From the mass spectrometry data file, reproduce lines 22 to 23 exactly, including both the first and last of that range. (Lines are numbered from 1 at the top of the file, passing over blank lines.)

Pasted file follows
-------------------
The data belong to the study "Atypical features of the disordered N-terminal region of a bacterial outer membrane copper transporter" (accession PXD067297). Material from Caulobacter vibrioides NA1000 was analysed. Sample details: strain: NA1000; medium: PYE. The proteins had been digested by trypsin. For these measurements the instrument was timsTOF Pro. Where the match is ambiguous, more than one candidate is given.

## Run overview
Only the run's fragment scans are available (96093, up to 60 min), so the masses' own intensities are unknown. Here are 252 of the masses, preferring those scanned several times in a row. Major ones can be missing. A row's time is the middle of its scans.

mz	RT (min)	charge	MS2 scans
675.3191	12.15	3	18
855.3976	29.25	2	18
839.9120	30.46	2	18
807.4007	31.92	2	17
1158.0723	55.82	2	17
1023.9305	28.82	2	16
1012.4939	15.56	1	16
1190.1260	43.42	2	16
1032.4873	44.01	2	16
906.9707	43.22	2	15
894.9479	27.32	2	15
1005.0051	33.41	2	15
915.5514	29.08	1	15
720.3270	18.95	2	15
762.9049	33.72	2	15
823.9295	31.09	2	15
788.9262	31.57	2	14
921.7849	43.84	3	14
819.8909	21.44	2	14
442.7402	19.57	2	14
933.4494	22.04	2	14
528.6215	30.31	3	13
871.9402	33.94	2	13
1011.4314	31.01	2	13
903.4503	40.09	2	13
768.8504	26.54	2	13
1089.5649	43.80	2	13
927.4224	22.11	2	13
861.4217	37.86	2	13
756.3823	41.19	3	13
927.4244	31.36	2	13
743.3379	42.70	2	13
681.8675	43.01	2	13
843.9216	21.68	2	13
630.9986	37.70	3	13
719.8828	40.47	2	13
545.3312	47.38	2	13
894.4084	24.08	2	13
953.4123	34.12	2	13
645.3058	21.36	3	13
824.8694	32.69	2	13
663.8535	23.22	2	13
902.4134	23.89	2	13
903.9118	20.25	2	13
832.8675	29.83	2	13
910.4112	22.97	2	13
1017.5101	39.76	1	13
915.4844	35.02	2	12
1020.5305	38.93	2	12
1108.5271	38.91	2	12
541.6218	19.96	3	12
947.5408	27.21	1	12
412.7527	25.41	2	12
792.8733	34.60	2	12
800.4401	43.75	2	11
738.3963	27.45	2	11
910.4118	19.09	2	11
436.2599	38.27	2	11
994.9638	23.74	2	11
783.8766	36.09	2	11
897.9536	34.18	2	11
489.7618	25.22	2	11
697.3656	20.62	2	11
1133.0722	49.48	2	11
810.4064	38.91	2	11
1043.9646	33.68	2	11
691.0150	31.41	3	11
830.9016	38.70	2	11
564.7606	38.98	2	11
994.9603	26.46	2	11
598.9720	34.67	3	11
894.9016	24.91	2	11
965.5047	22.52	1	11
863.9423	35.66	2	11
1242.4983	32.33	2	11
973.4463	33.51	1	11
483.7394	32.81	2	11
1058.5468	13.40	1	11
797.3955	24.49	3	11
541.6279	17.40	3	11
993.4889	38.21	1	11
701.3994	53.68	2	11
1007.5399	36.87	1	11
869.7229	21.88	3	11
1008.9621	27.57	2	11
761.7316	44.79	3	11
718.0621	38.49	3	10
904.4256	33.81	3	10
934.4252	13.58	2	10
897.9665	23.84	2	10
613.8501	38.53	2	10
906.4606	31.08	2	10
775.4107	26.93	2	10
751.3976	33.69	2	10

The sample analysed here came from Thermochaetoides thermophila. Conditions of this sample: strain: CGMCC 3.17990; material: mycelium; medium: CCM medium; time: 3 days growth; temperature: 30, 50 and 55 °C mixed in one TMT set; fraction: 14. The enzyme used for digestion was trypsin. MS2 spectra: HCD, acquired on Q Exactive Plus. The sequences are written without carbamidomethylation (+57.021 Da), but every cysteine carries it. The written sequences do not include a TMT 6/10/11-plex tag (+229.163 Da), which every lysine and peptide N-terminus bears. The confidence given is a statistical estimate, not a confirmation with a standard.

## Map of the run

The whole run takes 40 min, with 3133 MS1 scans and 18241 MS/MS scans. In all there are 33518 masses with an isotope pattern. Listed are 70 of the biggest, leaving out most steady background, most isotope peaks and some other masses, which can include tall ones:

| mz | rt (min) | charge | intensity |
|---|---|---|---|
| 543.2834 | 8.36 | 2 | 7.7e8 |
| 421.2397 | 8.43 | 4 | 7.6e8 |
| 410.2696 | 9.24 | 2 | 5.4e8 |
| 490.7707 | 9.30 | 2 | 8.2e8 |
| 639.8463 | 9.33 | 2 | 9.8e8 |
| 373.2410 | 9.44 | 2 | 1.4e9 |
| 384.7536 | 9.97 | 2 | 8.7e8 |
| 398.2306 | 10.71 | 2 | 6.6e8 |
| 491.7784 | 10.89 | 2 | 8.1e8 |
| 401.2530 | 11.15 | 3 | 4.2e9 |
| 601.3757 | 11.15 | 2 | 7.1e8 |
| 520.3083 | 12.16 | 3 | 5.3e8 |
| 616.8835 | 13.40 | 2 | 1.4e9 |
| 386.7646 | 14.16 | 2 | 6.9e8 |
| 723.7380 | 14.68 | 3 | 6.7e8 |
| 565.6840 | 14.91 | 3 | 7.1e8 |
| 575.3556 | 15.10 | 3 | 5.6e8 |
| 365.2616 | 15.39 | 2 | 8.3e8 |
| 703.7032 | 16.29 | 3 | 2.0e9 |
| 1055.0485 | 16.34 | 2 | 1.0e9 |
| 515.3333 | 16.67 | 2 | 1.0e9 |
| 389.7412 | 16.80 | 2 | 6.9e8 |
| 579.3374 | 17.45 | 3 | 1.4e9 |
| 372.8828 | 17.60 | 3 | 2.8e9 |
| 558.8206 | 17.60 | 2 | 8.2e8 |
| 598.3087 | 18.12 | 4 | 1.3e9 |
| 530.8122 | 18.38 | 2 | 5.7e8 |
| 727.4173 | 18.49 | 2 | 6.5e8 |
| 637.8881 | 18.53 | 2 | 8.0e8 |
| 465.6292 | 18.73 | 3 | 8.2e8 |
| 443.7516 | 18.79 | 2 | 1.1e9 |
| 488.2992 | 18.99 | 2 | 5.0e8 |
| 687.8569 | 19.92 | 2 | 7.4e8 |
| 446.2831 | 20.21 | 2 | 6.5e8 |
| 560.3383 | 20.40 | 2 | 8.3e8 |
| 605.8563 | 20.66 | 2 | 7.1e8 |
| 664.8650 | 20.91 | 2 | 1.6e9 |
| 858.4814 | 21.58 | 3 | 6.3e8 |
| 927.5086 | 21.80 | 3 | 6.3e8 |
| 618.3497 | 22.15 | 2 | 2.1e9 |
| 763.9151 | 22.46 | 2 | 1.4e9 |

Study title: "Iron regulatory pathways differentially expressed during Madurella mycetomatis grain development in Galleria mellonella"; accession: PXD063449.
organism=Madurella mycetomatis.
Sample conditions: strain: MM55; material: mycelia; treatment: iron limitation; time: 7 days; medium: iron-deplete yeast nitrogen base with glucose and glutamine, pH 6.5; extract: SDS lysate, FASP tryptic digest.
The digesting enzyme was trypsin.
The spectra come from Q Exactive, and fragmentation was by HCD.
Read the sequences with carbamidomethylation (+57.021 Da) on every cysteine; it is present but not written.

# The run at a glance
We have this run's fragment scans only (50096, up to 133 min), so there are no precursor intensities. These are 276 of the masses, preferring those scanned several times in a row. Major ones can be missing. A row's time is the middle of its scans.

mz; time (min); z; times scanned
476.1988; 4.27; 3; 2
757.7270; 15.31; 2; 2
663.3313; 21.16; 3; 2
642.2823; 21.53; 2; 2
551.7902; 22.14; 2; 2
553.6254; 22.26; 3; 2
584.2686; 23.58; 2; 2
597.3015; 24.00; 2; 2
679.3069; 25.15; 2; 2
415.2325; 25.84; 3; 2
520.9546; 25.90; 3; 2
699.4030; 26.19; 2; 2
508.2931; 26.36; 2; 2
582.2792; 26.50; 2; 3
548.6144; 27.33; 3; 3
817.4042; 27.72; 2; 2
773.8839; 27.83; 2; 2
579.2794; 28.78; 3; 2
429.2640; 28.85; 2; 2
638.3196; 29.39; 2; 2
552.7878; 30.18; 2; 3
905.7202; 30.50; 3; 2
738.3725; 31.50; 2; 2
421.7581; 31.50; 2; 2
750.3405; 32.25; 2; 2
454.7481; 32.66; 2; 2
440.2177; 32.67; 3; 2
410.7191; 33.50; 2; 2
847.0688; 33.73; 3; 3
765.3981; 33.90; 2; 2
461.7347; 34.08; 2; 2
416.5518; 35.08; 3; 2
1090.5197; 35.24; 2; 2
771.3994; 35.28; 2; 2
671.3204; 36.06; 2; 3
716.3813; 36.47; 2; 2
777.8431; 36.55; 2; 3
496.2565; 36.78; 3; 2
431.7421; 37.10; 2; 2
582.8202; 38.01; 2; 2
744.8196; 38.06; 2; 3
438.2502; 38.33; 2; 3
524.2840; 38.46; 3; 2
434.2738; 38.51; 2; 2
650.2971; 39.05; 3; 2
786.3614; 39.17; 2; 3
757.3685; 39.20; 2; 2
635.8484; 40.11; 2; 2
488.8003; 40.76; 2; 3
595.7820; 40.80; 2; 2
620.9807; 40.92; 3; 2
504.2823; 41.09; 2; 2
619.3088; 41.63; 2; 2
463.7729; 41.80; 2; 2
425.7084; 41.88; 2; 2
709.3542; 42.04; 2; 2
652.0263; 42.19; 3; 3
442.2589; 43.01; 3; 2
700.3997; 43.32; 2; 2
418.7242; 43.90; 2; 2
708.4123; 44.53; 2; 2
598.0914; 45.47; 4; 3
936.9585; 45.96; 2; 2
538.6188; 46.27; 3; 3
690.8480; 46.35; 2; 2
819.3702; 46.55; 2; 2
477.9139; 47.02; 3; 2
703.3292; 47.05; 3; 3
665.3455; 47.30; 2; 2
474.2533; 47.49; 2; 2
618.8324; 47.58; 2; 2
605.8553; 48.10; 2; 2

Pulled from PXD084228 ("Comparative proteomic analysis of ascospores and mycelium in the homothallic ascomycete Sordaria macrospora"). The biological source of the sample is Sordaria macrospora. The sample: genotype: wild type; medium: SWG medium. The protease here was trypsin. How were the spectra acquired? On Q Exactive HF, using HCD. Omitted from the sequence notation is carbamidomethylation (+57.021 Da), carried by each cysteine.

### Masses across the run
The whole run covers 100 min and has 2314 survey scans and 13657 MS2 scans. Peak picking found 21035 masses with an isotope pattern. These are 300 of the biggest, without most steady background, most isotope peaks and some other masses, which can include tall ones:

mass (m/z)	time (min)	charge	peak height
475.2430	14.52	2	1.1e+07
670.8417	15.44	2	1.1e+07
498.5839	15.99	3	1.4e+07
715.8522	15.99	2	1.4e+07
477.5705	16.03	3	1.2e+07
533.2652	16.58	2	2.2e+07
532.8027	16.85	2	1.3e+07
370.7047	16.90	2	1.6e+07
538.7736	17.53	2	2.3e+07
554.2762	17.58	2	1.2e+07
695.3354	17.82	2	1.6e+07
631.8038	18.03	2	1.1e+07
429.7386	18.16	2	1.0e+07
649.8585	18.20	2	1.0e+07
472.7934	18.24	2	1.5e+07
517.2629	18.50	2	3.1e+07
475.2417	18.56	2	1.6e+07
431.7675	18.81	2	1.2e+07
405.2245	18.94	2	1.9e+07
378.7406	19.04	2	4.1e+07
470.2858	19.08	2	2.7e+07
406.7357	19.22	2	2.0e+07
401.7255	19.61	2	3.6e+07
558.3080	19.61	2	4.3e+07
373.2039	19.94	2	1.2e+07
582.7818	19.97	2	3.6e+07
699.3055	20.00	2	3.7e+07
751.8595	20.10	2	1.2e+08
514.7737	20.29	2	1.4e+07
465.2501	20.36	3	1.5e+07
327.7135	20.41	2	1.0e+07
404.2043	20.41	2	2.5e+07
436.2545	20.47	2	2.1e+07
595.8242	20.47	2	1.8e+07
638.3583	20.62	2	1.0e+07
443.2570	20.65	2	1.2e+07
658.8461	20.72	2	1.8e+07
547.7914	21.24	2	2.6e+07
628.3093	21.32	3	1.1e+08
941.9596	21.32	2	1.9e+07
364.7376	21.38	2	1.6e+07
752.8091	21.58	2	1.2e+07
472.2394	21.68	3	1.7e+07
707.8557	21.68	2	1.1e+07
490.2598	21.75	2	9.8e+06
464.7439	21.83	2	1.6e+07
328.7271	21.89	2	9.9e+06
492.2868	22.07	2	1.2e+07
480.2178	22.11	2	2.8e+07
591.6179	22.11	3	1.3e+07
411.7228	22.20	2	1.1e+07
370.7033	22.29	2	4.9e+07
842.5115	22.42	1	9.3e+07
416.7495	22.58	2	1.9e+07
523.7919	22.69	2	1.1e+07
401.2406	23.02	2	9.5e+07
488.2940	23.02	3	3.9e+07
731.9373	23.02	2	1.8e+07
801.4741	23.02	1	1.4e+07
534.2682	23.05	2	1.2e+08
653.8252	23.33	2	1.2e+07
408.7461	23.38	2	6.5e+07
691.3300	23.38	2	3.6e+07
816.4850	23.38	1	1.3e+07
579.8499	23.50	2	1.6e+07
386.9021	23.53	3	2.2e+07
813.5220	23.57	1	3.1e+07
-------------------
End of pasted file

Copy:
921.7849	43.84	3	14
819.8909	21.44	2	14